However, as a passenger in the hall enters the car the second photo cell amplifier 86 is operated first thereby de-energizing its relay 33 to open contacts 91 and 114. Opening the contacts 114 releases the auxiliary timing relay 105 thereby conditioning the circuit so that the minimum starting time relay is released as soon as the lirst photo cell light beam 83 is re-established to energize the master photo cell relay 93 and the other safety circuits are completed. Therefore, the car will start two or three second after the hall passenger has entered the car without waiting for the expiration of the full timing interval. This arrangement therefore automatically adjusts the standing time of the car at any floor in accordance with the demand by providing a short time interval for passengers leaving the car and a much longer time interval for passengers approaching the car but which longer time interval is shortened should the passengers enter the car promptly.
Various modifications of these circuits may be made without departing from the scope of the invention.
Having described the invention, I claim:
1. In passenger operated elevator system, in combination, an elevator system equipped with push button controls, operating mechanism operatively connected to the push button controls and subject thereto for running the car to various oors according to calls registered by the push buttons, door operating mechanism for opening the doors as a car approaches a level condition at a oor and for closing the doors preparatory to traveling to another Hoor, means responsive to the presence of a passenger in the doorway of the elevator for preventing a door closing operation, timing means started by a door opening operation and arranged to time an interval generally equal to the maximum time required for a prospective passenger to note the arrival of a car and enter the car, and means operatively connected to said passenger responsive means adapted to interrupt the operation of said timing means.
2. In a passenger operated elevator system, in combination, an elevator system equipped with push button controls, operating mechanism operatively connected to the push button controls and subject thereto for running the car to various floors in response to calls registered on the push buttons, door operating mechanism for opening the doors as the car levels with a oor, starting time means for initiating a door closing and starting operation, maximum standing time relay means initiated by a door opening operation for delaying the operation of said starting time means, means responsive to a passenger in the doorway of the car, and means operatively connected to the passenger responsive means adapted to terminate the operation of the maximum standing time relay and permit an earlier departure of the elevator car.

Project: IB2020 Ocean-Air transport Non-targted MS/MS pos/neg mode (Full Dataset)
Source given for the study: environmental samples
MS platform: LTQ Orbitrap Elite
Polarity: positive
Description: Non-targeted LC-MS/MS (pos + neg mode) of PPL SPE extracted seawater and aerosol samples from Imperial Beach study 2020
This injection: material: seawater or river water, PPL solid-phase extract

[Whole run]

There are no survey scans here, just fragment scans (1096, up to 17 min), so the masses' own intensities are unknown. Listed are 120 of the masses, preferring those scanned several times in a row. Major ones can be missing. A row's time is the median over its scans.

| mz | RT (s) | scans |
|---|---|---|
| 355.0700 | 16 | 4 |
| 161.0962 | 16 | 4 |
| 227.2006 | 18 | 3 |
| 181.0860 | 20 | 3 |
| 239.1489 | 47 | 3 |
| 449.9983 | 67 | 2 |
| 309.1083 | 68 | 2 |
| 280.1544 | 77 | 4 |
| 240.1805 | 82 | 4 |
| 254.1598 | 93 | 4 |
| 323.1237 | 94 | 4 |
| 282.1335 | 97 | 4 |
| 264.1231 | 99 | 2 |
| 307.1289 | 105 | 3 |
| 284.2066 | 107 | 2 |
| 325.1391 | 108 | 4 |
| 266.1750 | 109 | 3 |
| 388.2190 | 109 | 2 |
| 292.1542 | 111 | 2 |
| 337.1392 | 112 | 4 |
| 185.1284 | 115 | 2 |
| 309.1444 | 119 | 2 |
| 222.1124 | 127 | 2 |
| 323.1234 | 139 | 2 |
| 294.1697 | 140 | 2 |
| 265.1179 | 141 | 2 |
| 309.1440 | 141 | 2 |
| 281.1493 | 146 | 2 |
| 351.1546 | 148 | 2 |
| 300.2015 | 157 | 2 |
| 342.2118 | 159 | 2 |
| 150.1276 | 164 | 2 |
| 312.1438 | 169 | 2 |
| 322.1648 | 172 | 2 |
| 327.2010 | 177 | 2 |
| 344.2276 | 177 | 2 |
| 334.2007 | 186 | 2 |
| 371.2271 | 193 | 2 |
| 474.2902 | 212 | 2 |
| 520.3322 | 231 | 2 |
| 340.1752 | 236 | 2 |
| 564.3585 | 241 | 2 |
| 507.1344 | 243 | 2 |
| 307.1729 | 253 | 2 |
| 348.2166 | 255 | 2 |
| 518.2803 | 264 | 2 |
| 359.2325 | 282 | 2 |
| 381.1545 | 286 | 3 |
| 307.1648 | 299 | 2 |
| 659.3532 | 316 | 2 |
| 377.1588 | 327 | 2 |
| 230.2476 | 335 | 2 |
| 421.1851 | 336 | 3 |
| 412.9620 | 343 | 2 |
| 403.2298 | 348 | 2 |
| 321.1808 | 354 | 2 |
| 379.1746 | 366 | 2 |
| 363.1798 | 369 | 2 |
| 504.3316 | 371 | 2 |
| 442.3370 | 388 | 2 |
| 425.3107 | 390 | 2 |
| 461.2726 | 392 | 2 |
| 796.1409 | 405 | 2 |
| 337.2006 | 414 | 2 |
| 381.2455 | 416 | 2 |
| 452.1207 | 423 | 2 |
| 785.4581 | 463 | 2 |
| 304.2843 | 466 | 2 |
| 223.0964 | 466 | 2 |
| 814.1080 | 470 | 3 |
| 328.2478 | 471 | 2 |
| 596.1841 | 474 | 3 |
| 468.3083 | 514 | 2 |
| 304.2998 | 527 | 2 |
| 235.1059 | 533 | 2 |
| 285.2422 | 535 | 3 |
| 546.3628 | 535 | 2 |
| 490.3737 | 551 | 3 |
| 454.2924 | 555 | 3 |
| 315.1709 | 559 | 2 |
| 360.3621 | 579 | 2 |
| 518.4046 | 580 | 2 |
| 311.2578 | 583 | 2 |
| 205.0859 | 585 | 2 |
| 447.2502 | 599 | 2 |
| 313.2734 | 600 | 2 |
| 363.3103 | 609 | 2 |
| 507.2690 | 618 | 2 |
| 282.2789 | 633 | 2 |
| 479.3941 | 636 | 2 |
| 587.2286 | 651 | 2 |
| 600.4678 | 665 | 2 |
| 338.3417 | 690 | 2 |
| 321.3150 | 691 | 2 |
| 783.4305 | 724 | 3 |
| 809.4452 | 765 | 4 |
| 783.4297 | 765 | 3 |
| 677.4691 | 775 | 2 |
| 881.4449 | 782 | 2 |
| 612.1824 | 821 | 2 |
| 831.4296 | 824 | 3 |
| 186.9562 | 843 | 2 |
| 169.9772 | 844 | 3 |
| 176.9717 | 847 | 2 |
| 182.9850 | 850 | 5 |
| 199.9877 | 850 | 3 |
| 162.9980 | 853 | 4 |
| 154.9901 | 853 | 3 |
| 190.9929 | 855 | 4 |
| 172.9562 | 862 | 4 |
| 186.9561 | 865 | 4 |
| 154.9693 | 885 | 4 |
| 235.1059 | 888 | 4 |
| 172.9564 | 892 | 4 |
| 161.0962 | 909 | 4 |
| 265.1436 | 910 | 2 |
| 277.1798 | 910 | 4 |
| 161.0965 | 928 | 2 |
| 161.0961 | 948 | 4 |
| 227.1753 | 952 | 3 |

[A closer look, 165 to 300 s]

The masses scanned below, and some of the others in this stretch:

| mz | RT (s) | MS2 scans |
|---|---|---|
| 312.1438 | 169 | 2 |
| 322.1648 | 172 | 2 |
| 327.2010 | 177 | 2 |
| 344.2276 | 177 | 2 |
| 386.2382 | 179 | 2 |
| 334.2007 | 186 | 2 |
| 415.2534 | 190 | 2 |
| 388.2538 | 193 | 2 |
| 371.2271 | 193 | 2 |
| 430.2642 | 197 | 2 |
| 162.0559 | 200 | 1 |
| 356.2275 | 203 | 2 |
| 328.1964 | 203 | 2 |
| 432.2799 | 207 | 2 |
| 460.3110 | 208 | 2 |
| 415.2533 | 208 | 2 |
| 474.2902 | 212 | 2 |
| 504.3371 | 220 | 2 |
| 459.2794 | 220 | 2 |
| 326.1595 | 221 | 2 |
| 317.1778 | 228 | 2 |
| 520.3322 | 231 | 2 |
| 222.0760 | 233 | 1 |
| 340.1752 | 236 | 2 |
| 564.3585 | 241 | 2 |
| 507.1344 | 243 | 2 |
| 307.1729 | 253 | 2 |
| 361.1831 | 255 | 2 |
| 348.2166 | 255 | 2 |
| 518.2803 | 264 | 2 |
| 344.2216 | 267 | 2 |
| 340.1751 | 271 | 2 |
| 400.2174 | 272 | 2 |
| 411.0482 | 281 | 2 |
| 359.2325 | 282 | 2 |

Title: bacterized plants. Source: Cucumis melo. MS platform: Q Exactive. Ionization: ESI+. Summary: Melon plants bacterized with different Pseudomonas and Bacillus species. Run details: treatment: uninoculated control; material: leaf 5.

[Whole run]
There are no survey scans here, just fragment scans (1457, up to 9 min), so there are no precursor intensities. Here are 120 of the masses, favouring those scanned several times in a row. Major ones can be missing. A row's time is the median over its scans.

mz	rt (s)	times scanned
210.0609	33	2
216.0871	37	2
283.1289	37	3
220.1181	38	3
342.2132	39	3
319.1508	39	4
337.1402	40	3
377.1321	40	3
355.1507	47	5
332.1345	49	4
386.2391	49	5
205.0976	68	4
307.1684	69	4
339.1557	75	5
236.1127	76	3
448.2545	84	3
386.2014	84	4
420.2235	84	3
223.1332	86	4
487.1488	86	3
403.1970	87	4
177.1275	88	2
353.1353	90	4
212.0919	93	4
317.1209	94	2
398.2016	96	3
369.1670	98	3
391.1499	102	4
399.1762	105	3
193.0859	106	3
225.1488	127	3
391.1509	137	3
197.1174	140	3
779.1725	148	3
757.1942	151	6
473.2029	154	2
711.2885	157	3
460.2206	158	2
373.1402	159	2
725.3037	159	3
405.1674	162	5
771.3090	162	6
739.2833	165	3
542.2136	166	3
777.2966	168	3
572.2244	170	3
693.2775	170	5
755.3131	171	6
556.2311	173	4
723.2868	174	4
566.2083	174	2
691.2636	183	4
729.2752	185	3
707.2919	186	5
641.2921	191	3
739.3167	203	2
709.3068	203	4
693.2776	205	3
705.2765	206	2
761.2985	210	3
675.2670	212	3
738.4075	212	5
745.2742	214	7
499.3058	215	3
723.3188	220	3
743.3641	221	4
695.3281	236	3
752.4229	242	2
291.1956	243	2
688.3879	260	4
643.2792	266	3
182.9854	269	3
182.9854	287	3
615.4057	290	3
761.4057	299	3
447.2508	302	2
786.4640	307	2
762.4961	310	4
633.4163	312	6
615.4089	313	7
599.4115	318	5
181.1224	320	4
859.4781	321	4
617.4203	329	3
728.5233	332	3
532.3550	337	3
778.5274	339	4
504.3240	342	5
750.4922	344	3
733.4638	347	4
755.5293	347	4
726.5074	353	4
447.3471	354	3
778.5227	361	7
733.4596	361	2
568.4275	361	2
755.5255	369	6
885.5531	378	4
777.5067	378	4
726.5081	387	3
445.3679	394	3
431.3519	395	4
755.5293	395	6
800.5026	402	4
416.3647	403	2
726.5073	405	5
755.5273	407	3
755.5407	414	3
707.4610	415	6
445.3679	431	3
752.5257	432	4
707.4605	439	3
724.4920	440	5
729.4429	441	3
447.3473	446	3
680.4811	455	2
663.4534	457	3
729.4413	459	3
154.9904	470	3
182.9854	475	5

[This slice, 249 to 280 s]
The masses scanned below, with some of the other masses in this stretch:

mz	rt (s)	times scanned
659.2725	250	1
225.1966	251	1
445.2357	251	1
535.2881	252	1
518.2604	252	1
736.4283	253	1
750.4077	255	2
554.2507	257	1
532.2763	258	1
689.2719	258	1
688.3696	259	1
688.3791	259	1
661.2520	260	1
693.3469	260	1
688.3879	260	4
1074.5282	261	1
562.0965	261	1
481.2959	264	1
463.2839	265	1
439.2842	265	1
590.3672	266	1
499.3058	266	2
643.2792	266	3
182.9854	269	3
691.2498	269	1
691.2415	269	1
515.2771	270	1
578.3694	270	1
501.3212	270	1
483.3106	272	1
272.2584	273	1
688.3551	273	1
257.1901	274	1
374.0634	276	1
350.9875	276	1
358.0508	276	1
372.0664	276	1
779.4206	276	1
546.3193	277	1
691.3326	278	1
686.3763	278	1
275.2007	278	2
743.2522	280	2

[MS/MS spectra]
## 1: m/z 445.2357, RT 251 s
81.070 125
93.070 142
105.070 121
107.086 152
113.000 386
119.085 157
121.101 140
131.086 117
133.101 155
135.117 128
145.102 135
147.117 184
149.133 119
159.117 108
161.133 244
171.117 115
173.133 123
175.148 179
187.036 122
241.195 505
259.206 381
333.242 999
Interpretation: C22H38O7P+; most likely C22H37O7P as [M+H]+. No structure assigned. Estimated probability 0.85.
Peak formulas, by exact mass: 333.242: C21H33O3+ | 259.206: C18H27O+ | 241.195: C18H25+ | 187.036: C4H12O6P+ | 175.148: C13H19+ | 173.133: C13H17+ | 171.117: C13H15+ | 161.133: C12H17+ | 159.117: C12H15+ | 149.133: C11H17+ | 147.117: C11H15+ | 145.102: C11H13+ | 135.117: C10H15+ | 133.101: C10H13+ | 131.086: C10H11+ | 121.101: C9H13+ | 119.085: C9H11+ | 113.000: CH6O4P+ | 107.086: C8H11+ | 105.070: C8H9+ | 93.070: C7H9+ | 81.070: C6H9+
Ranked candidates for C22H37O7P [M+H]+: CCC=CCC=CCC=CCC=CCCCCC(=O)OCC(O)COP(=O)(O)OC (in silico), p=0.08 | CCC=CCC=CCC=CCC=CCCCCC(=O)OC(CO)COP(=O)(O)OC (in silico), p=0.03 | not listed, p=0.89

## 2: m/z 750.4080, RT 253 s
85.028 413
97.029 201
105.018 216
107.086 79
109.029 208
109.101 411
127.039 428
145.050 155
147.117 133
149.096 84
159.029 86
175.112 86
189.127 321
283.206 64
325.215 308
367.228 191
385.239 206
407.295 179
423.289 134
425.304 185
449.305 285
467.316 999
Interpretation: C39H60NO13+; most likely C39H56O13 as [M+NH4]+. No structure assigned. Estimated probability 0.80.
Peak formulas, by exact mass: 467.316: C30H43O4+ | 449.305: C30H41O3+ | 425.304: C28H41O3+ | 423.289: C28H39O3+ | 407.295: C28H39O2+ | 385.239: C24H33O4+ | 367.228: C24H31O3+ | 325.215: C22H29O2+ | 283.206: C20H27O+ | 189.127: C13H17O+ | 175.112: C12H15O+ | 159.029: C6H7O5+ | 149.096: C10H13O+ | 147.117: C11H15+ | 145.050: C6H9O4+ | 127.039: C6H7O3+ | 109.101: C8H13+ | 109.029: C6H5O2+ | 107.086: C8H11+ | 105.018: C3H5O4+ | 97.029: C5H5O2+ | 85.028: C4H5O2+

3. In a passenger operated elevator system, in combination, an elevator system equipped with push button controls, operating mechanism operatively connected to the controls and subject thereto for running the car to various floors in response to calls registered on the push buttons, door operating means for opening the doors as the car stops at a floor, door closing means for closing the doors and starting the car to answer the next call, a starting time relay for energizing the door closing means a predetermined time after the doors may be safely closed, a maximum standing time relay for holding the car for a prospective passenger, means for sensing the passage of a passenger through the door, said sensing means being arranged to de-energize said maximum standing time relay to permit departure of the car under the control of the starting time relay.
4. A control system for an automatic passenger operated elevator according to claim 3 in which said passenger sensing means is a light source and photo relay.
5. A control system according to claim 3 in which the passenger sensing means prevents operation of the starting time relay.
6. In a passenger operated elevator system, in combination, an elevator system equipped with push button controls, operating mechanism operatively connected to the push buttons and subject thereto for running the car to various oors in response to calls registered on the push buttons, door operating means for opening the doors as the car stops at a door, door closing means for closing the door and starting the car to answer the next call, a starting time relay for measuring a minimum standing time after door is opened or conditions permit starting for the next call for operating said door closing means, a maximum waiting time timer that is started when the doors open, sensing means sensing the direction of movement of a passenger passing through the door, said means being adapted to de-energize said maximum waiting time timer upon movement of a passenger into the car.
7. A control system according to claim 6 in which the sensing means comprises a pair of spaced light beams and a pair of photoelectric relays.